One evening in 1968, Mark Rothko regaled the art dealer Arne Glimcher, who had dropped by his studio on his way home from Pace Gallery in New York, with the story of a visit from a collector that day.
Pointing to an enormous painting of dark blue and black rectangles floating on a deep burgundy field, Rothko, the Abstract Expressionist painter, described offering his work to the woman, who had been pestering him for a canvas. “Mr. Rothko,” she had said with disappointment, “I want a happy painting, a red and yellow and orange painting, not a sad painting.” Amused, Rothko had responded: “Red, yellow, orange — aren’t those the colors of an inferno?” The woman left empty-handed.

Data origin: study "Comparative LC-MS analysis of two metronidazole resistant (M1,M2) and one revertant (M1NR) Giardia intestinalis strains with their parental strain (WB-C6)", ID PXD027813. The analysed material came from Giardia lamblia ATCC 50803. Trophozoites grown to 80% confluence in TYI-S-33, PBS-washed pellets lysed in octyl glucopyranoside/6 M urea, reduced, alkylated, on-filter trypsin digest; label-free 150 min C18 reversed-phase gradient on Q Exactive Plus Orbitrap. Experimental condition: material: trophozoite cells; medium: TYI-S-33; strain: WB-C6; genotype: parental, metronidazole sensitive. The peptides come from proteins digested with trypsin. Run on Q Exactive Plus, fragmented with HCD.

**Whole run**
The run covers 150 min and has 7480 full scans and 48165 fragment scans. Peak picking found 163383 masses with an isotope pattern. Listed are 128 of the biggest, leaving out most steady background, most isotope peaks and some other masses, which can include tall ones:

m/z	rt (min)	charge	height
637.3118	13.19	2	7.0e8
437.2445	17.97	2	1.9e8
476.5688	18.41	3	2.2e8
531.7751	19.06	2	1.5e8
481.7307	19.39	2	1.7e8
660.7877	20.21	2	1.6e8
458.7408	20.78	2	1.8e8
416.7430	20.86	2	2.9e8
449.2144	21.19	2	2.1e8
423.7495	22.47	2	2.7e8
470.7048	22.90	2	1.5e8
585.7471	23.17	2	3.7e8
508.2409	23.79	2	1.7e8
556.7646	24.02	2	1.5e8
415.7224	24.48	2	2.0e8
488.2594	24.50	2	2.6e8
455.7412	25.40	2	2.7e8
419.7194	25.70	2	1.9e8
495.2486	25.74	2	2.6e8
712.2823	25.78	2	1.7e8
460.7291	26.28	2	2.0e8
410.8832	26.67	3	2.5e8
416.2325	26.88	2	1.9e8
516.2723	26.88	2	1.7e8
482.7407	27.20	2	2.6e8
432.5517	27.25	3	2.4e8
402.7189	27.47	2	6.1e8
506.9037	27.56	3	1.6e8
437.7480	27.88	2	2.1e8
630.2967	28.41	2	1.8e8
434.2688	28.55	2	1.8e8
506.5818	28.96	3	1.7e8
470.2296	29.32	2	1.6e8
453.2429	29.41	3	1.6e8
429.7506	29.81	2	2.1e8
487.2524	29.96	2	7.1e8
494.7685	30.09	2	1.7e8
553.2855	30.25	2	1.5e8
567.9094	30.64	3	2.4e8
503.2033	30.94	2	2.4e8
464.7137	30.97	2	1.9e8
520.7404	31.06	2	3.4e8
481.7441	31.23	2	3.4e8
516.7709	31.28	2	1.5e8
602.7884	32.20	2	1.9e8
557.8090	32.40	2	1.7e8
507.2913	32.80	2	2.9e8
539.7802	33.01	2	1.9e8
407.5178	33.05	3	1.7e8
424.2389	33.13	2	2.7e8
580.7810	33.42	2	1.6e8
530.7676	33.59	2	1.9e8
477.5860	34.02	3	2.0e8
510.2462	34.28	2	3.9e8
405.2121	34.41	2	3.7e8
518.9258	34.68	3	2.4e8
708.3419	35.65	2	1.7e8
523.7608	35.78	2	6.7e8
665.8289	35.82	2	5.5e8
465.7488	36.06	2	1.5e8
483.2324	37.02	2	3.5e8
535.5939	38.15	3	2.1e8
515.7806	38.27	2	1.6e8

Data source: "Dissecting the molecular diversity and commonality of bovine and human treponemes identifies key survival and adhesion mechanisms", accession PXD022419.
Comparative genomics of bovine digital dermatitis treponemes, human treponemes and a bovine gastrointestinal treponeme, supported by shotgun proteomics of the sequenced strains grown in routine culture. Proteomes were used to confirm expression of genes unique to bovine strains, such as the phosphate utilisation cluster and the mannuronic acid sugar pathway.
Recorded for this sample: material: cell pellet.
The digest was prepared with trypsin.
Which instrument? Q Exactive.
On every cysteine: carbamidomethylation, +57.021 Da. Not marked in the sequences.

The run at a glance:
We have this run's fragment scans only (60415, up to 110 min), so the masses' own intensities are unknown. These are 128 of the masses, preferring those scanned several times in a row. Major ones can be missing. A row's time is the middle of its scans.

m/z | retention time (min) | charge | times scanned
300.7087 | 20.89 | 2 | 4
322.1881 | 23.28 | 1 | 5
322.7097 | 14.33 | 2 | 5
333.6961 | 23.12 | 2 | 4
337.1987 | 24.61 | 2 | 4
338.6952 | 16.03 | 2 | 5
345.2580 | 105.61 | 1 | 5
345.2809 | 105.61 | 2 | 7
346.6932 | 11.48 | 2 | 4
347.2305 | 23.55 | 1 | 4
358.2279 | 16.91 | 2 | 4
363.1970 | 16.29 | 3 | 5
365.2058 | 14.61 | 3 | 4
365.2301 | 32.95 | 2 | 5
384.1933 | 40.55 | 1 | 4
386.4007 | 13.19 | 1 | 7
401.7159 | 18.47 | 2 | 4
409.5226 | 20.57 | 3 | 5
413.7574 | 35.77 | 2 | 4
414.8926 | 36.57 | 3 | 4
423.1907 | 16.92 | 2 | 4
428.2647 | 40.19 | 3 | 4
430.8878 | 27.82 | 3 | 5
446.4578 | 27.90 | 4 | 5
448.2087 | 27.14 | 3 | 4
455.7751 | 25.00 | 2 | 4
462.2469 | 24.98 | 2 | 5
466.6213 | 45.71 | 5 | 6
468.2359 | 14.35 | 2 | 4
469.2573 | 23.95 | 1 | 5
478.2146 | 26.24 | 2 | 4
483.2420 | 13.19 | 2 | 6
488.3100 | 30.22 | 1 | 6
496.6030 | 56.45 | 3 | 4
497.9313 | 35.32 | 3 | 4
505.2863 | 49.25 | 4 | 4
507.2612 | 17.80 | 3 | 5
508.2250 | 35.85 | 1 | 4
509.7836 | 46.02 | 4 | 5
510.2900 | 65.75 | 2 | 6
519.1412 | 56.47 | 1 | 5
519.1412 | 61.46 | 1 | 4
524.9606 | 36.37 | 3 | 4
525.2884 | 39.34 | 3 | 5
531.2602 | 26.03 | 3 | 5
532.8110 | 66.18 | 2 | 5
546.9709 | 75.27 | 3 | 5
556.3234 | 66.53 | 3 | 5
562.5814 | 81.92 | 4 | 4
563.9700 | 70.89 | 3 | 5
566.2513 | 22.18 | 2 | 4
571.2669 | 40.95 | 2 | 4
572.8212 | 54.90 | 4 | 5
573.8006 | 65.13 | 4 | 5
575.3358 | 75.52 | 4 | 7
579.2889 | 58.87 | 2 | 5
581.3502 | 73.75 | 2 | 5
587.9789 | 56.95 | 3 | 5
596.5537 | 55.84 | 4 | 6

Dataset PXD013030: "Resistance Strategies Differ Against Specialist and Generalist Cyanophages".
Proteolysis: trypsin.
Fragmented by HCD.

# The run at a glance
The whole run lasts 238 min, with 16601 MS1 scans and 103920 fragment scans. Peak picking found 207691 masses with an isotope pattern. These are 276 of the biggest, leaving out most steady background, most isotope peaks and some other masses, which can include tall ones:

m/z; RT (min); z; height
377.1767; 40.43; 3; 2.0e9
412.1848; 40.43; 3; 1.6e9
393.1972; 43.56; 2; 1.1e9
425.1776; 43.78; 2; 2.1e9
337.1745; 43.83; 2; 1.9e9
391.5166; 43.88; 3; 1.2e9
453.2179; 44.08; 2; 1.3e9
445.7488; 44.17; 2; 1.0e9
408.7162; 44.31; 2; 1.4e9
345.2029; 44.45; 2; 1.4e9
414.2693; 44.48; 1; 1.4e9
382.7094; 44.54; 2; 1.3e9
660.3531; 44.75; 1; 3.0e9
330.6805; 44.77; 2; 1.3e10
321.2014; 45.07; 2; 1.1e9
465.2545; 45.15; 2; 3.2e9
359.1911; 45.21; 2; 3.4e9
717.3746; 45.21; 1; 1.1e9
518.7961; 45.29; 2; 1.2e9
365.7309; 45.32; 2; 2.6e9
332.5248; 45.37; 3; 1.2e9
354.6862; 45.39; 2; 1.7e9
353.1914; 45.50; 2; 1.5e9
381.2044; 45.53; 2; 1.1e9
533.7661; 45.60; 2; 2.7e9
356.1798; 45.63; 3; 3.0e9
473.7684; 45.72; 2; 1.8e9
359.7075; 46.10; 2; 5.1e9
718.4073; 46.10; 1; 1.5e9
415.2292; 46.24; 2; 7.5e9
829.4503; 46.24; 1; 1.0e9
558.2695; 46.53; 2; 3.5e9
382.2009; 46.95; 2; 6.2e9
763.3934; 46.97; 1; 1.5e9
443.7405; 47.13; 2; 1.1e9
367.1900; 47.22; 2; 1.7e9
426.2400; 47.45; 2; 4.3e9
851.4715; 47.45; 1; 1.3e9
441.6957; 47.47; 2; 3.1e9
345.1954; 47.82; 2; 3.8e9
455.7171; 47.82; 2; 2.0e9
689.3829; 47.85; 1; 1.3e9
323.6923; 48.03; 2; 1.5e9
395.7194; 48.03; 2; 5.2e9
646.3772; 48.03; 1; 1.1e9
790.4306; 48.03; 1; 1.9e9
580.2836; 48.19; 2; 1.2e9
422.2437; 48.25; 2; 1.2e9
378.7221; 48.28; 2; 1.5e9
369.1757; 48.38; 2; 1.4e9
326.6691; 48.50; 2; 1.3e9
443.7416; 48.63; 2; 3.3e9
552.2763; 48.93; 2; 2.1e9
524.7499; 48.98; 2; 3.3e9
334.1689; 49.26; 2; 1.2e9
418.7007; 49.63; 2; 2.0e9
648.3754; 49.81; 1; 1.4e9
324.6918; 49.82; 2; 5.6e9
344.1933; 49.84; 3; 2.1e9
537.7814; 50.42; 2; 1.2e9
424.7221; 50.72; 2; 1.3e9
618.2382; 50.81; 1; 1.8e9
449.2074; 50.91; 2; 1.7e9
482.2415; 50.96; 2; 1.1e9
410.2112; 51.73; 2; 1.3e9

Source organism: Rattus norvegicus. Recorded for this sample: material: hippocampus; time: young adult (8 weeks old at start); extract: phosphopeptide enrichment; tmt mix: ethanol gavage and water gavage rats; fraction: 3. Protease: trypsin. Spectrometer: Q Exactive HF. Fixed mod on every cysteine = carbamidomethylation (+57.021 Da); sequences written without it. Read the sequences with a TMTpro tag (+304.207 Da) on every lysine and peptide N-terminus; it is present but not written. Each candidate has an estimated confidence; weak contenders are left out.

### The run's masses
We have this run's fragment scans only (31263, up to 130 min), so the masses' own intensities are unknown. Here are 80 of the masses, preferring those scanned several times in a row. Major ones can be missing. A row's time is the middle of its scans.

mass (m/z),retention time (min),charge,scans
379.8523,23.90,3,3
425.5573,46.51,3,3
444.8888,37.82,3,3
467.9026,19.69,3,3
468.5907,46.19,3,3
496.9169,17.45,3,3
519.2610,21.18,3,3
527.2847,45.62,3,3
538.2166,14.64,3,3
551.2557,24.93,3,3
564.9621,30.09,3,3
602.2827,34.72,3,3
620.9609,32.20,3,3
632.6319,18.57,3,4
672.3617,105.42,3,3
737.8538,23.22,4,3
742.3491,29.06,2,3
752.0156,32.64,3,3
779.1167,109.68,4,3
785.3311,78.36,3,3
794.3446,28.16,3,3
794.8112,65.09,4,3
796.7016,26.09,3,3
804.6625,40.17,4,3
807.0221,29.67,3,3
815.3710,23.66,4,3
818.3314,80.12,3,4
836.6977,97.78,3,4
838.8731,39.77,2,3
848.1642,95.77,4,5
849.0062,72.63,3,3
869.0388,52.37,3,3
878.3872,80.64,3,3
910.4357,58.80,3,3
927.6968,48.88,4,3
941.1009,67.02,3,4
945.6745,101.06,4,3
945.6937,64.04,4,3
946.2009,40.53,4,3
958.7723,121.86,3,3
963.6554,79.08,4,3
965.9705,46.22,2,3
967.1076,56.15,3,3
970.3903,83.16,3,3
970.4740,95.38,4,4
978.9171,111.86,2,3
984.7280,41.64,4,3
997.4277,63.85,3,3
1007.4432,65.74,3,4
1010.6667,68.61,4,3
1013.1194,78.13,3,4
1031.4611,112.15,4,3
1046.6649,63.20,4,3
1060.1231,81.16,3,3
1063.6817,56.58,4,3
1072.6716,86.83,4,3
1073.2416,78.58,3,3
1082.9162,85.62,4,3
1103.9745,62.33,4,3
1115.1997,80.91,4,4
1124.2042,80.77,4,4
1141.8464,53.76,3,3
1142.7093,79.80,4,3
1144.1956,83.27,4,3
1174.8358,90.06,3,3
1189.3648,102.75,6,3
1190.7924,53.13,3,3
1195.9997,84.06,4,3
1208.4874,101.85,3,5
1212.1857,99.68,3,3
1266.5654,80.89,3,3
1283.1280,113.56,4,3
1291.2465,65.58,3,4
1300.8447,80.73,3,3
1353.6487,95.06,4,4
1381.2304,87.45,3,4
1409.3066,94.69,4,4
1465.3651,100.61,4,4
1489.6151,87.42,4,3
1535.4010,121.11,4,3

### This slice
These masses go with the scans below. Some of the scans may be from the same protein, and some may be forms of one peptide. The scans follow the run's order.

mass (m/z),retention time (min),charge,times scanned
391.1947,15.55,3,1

The memory of this exchange now has inspired an exhibition that Mr. Glimcher hopes will “disprove the prevalent interpretation” by many critics, collectors and viewers that Rothko’s brilliantly colored paintings of the 1950s were sunny and joyous, while his darker-palette works in the 1960s reflected his progressing depression and foreshadowed his suicide in 1970. “There wasn’t a dichotomy,” Mr. Glimcher said. “Mark said many times he felt that tragedy was the only theme noble enough for art.”